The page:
The Glory Has Departed


Norma Boeckler, Artist-in-Residence

The Lutheran Library Publishing Ministry

Bethany Lutheran Worship on
Ustream - Sunday, 10 AM Central.


Advent Services - 7 PM Central Time in December.

Saved worship files and Greek lessons are at the live worship link.

email: greg.jackson.edlp@gmail.com,
which works as gregjacksonedlp@gmail.com too.

Luther's Sermons, Lenker Series
Book of Concord Selections
Martin Chemnitz Press Books

Norma A. Boeckler Author's Page

Pastor Gregory L. Jackson's Author's Page

Thursday, March 31, 2016

Garden Equipment for the Creation Gardener

A patch of feverfew will harbor beneficial bugs,
which are the free alternative to insecticides.

Garden Equipment

          I am going to assume starting with lawn, so people can adjust accordingly. These items do not need to be bought all at once, and some will be best bought at the end of the season, when the clearance prices come out.

Soaker hose and faucet splitters
          Soaker hoses are the best to use for watering the garden. A faucet can be split three or four ways, with a valve for each one, for very little. This way the left side can be soaked for a time, then the right side. Depending on water pressure, both could be running. I take my hoses out 100 feet, and they do not deliver water past that point. A slow soak is the best way to use water, but standing there and spraying the plants is also good. I normally give my roses a good bath and shower once a week, and the crepe myrtle bush gets the same treatment.

Toad Pans Under the Soaker Hose
          Creation gardeners plan for all the beneficial effects of their decisions. Toads are harmless to everything except pests, which they devour by the thousands each summer. They hydrate by sitting in shallow pools and rest and feed under logs places on the soil.

          Shallow ceramic pans, often used under flower pots, are ideal as toad pans under the soaker hoses or any other source of water. No one wants to have mosquito farms, so the pans should be washed or dumped out regularly.

Bird and Creature Baths
          A bird bath is going to cost $100 and up, but a children’s swimming pool can cost $10, or as little as $3 at the end of the season. Birds and other creatures need shallow water, so I cut down the swimming pool walls to encourage everyone to use the ones I have in the backyard. A cement bird bath cost me $7 at the end of the season at Walmart, and I could have used more than one.

          Some shallow bowls are also good bird baths. If possible a source above the bath should drip into it. Once I used brand new darkroom bottles with the valves slightly open. Now I am using the roof to feed the birdbath and drip onto it. Birds memorize water locations and all creatures listen for that enchanting dripping sound.

          I imitate that dripping by elevating the soaker hose on one fence, so it waters the vines, the plants below, serving as a sprayer for the humming birds, who like to get sprays and tiny amounts of water.

Basic Gardening Tools
One plastic leaf rake and one metal tine rake are enough for most tasks. I have a small digging tool for bulbs and a pointed shovel for digging roses in.
Some pruning tools are:

·       A tree saw, with large, sharp teeth, for cutting small branches and weedy bushes.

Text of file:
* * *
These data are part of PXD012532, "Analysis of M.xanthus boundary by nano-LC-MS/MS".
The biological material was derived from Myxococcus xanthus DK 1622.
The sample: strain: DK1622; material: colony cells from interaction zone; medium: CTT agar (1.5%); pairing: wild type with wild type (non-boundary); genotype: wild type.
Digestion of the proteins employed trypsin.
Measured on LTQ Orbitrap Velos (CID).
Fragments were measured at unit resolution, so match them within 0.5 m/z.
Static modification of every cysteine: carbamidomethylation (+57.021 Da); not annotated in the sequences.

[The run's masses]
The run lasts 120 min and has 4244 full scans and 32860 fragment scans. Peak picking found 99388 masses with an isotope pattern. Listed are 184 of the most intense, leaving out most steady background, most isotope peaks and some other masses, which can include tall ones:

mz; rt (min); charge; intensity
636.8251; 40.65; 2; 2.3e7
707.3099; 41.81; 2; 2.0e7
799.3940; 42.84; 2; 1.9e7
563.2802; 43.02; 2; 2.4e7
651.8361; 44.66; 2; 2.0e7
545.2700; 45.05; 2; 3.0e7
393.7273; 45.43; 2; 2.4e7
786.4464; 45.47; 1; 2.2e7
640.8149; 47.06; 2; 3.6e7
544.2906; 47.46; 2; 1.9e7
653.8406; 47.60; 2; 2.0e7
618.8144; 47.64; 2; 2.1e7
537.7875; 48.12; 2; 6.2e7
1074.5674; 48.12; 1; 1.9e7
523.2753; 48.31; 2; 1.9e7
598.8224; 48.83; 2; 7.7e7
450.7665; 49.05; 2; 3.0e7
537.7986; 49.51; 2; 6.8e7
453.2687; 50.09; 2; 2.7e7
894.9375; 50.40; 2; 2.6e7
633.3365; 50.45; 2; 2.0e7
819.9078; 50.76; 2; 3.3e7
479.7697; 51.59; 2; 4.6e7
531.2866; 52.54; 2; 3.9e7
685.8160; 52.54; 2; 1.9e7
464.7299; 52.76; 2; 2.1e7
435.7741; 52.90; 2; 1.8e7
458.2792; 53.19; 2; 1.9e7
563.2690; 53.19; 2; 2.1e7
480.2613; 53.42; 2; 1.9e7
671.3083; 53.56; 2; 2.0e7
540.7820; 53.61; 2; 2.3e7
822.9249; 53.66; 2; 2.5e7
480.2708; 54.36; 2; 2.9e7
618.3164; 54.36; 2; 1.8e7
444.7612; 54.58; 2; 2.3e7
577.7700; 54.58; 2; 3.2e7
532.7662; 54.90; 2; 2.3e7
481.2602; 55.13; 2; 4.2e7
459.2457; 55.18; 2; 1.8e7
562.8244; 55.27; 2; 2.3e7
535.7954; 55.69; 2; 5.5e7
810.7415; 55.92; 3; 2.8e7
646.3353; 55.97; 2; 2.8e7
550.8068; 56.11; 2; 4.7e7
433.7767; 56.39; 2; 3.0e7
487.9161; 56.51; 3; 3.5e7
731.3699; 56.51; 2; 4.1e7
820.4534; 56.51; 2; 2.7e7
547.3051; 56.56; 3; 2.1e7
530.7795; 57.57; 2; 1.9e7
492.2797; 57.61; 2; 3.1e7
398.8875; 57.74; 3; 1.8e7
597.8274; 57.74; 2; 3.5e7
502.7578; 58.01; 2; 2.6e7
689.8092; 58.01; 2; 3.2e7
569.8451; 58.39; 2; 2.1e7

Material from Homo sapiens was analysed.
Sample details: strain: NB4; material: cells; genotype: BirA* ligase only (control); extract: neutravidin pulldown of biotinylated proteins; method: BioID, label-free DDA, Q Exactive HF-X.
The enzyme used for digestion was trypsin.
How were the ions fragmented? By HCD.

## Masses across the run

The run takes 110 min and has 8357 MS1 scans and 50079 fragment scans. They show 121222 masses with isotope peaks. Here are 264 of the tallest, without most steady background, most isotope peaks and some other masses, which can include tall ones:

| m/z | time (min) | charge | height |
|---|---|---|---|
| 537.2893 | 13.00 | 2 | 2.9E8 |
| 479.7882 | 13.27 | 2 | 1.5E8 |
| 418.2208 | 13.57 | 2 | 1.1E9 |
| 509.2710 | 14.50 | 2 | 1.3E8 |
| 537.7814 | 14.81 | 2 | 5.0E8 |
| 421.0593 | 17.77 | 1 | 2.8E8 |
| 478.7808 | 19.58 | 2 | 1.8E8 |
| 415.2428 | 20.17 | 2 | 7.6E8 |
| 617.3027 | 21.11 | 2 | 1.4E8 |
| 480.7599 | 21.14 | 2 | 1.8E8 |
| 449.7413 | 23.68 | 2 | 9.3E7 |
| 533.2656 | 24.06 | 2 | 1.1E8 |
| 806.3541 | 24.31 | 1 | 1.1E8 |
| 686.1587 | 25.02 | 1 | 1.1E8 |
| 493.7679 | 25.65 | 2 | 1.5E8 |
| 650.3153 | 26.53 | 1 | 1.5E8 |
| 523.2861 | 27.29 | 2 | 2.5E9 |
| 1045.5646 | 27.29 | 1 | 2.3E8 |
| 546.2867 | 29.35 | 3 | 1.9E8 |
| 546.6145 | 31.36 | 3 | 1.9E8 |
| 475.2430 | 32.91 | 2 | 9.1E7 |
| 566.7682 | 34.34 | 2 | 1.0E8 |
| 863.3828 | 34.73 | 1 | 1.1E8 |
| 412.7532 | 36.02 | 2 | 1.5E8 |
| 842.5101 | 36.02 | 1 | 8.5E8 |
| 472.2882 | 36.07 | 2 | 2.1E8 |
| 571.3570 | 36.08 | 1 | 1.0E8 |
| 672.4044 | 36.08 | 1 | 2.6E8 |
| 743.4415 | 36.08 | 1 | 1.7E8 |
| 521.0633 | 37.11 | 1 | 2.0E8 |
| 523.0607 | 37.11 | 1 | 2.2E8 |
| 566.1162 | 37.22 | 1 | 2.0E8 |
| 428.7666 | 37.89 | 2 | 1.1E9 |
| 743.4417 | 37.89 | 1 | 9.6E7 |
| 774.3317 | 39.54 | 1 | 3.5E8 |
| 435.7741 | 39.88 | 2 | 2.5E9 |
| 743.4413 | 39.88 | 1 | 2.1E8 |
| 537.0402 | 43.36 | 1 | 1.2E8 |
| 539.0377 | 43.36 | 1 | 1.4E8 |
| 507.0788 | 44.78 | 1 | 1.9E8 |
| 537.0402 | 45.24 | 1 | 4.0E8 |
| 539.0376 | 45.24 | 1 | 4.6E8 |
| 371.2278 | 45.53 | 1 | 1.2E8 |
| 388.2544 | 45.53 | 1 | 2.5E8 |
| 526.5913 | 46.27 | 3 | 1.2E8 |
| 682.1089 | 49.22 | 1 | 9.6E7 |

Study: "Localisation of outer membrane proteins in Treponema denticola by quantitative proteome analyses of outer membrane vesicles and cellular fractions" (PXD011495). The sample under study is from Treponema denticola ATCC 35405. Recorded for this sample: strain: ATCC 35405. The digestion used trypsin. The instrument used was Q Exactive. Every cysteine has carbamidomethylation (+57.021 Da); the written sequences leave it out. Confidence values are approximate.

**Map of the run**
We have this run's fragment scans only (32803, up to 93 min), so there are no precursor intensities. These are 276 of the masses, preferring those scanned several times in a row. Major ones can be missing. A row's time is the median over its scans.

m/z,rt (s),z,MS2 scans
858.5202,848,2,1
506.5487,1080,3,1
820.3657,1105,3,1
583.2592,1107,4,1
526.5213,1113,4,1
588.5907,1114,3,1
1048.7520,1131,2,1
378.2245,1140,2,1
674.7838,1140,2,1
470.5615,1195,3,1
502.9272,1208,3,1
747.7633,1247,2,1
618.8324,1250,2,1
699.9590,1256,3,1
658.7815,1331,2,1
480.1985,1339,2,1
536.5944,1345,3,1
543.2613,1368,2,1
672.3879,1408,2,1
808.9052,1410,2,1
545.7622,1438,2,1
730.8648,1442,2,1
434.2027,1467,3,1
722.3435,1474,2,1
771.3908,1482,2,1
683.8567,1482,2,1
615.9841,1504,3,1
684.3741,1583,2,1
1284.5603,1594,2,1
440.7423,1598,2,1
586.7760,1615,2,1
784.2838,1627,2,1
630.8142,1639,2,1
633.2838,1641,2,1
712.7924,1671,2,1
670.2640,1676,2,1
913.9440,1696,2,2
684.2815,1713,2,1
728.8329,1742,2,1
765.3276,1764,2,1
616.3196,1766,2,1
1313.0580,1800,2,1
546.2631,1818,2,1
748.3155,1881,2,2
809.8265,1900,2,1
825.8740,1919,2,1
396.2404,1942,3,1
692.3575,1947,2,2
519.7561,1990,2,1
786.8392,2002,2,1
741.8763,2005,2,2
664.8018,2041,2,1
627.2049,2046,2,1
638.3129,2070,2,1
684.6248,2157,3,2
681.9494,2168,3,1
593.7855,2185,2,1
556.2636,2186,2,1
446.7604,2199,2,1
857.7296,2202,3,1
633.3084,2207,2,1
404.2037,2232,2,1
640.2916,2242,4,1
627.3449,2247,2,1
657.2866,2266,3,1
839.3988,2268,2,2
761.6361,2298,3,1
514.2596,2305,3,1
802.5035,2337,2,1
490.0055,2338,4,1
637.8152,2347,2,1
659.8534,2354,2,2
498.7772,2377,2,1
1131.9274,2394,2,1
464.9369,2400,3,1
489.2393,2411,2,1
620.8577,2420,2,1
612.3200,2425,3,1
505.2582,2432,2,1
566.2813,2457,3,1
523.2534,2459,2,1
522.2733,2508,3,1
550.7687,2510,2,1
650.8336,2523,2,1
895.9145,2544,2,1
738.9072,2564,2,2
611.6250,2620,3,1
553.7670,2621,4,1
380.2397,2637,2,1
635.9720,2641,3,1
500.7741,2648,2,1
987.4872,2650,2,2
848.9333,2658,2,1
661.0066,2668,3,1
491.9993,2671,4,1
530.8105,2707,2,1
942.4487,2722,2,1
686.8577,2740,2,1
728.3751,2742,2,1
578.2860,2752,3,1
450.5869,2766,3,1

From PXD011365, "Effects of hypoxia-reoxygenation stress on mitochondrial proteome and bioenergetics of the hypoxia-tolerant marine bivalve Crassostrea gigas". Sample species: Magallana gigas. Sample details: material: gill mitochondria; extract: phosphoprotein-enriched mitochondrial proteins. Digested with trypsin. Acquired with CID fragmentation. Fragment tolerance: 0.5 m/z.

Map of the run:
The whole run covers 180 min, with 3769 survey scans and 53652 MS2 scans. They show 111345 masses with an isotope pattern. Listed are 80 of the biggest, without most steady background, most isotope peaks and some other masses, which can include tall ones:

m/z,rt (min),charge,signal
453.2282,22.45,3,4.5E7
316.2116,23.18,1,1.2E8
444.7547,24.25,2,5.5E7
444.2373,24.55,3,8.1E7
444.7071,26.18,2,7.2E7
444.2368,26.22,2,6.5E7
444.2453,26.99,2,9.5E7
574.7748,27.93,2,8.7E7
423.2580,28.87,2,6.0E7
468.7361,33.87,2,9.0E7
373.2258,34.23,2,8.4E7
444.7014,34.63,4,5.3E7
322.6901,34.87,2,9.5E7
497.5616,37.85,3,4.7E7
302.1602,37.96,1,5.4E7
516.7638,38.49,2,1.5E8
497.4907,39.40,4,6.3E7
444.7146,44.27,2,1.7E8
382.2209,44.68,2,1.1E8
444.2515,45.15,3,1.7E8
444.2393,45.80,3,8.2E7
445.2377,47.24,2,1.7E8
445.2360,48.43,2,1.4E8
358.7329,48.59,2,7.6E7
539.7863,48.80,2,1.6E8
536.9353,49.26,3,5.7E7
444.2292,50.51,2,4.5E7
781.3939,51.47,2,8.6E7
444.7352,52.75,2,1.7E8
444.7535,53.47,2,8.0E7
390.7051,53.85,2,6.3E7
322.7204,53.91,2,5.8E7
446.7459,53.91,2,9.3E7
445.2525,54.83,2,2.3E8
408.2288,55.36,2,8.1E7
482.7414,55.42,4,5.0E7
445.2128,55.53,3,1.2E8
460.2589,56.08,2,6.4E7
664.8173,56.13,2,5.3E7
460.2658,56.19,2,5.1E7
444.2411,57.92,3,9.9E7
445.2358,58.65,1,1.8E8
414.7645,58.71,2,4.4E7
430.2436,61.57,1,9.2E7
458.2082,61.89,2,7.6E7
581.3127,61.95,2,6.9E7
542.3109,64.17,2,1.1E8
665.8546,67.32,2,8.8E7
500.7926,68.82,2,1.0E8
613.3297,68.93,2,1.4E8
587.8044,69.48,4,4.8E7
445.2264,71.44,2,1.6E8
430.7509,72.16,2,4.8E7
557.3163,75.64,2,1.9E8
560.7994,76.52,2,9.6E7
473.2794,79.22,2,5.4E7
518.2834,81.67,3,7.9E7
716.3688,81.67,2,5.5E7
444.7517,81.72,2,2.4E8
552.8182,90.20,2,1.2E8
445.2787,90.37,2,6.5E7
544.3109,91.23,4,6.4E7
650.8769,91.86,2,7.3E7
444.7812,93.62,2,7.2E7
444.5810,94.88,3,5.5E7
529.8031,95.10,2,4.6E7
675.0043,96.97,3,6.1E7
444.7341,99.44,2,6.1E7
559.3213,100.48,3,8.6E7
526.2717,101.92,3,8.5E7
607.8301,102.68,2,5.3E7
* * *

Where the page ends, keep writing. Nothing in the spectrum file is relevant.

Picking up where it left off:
·       Pruning shears with a scissors edge – they are going to cut rose branches and roses better than the anvil-headed shears.

·       Various cutting tools that seem good on the Net or in the store, but do not become useful until later. One terrible branch pruner had good reach but weak cutting power – ideal for reaching young weeds and junk bushes. I bought enormous scissors that also help accomplish some tasks, such as snipping log grass.

·       Fiskars is a good brand with sharp cutting edges.

A rain barrel costs $50 but an inexpensive waste basket is only $10. A barrel can be placed under the eaves to catch rainwater, which is always the best way to hydrate plants.

Wheelbarrow
A new, small wheelbarrow is about $40 at Lowe’s. Hauling soil is not a good practice, but the wheelbarrow is good for bags of mulch and mushroom compost.  I leave mine out to measure on how much rain has fallen. Secondlly, several inches of rain in the wheelbarrow are handy for soaking any plants bought on the Net or at the store. Watering before planting is always going to be beneficial.

Mushroom compost is leftover after raising mushrooms on manure. It is a handy way to have bags of soil rather than digging some up and hauling it a distance over wet ground, uphill. Bags of topsoil also work.  

Stores sell mulch in various combinations and colors. I like shredded cyprus, which looks and smells good. A sale is a good chance to buy a few dozen bags.

Plants and Seeds
I buy most roses bare root from various vendors, including the large companies like Jackson and Perkins, Edmunds. But there are many other companies selling roses. I have a complete list in the appendices.

Local stores sell potted roses, which is handy for many people. I would never buy a wrapped rose, because one is betting it will live and thrive. Roses on sale are a good investment, a great way to try new, overlooked types, such as Antigua, which we enjoyed for years.

The most desired roses should be ordered early, because they sell out early. Peace is often sold out, and Double Delight is always sold out early.

Gurney’s has a great website for seeds and plants, with an explanation and planting instructions for each one. They also have tempting sales for early birds, such as 50% off and free shipping for anything bought.


Amazon is good for exotic purchases, such herbs, rare plants, and beneficial bugs. The bugs, like the praying mantis egg cases, have to be bought early. Amazon is good for comparing prices.

Bee balm is a clumping mint that will attract
hummingbirds, bees, and butterflies.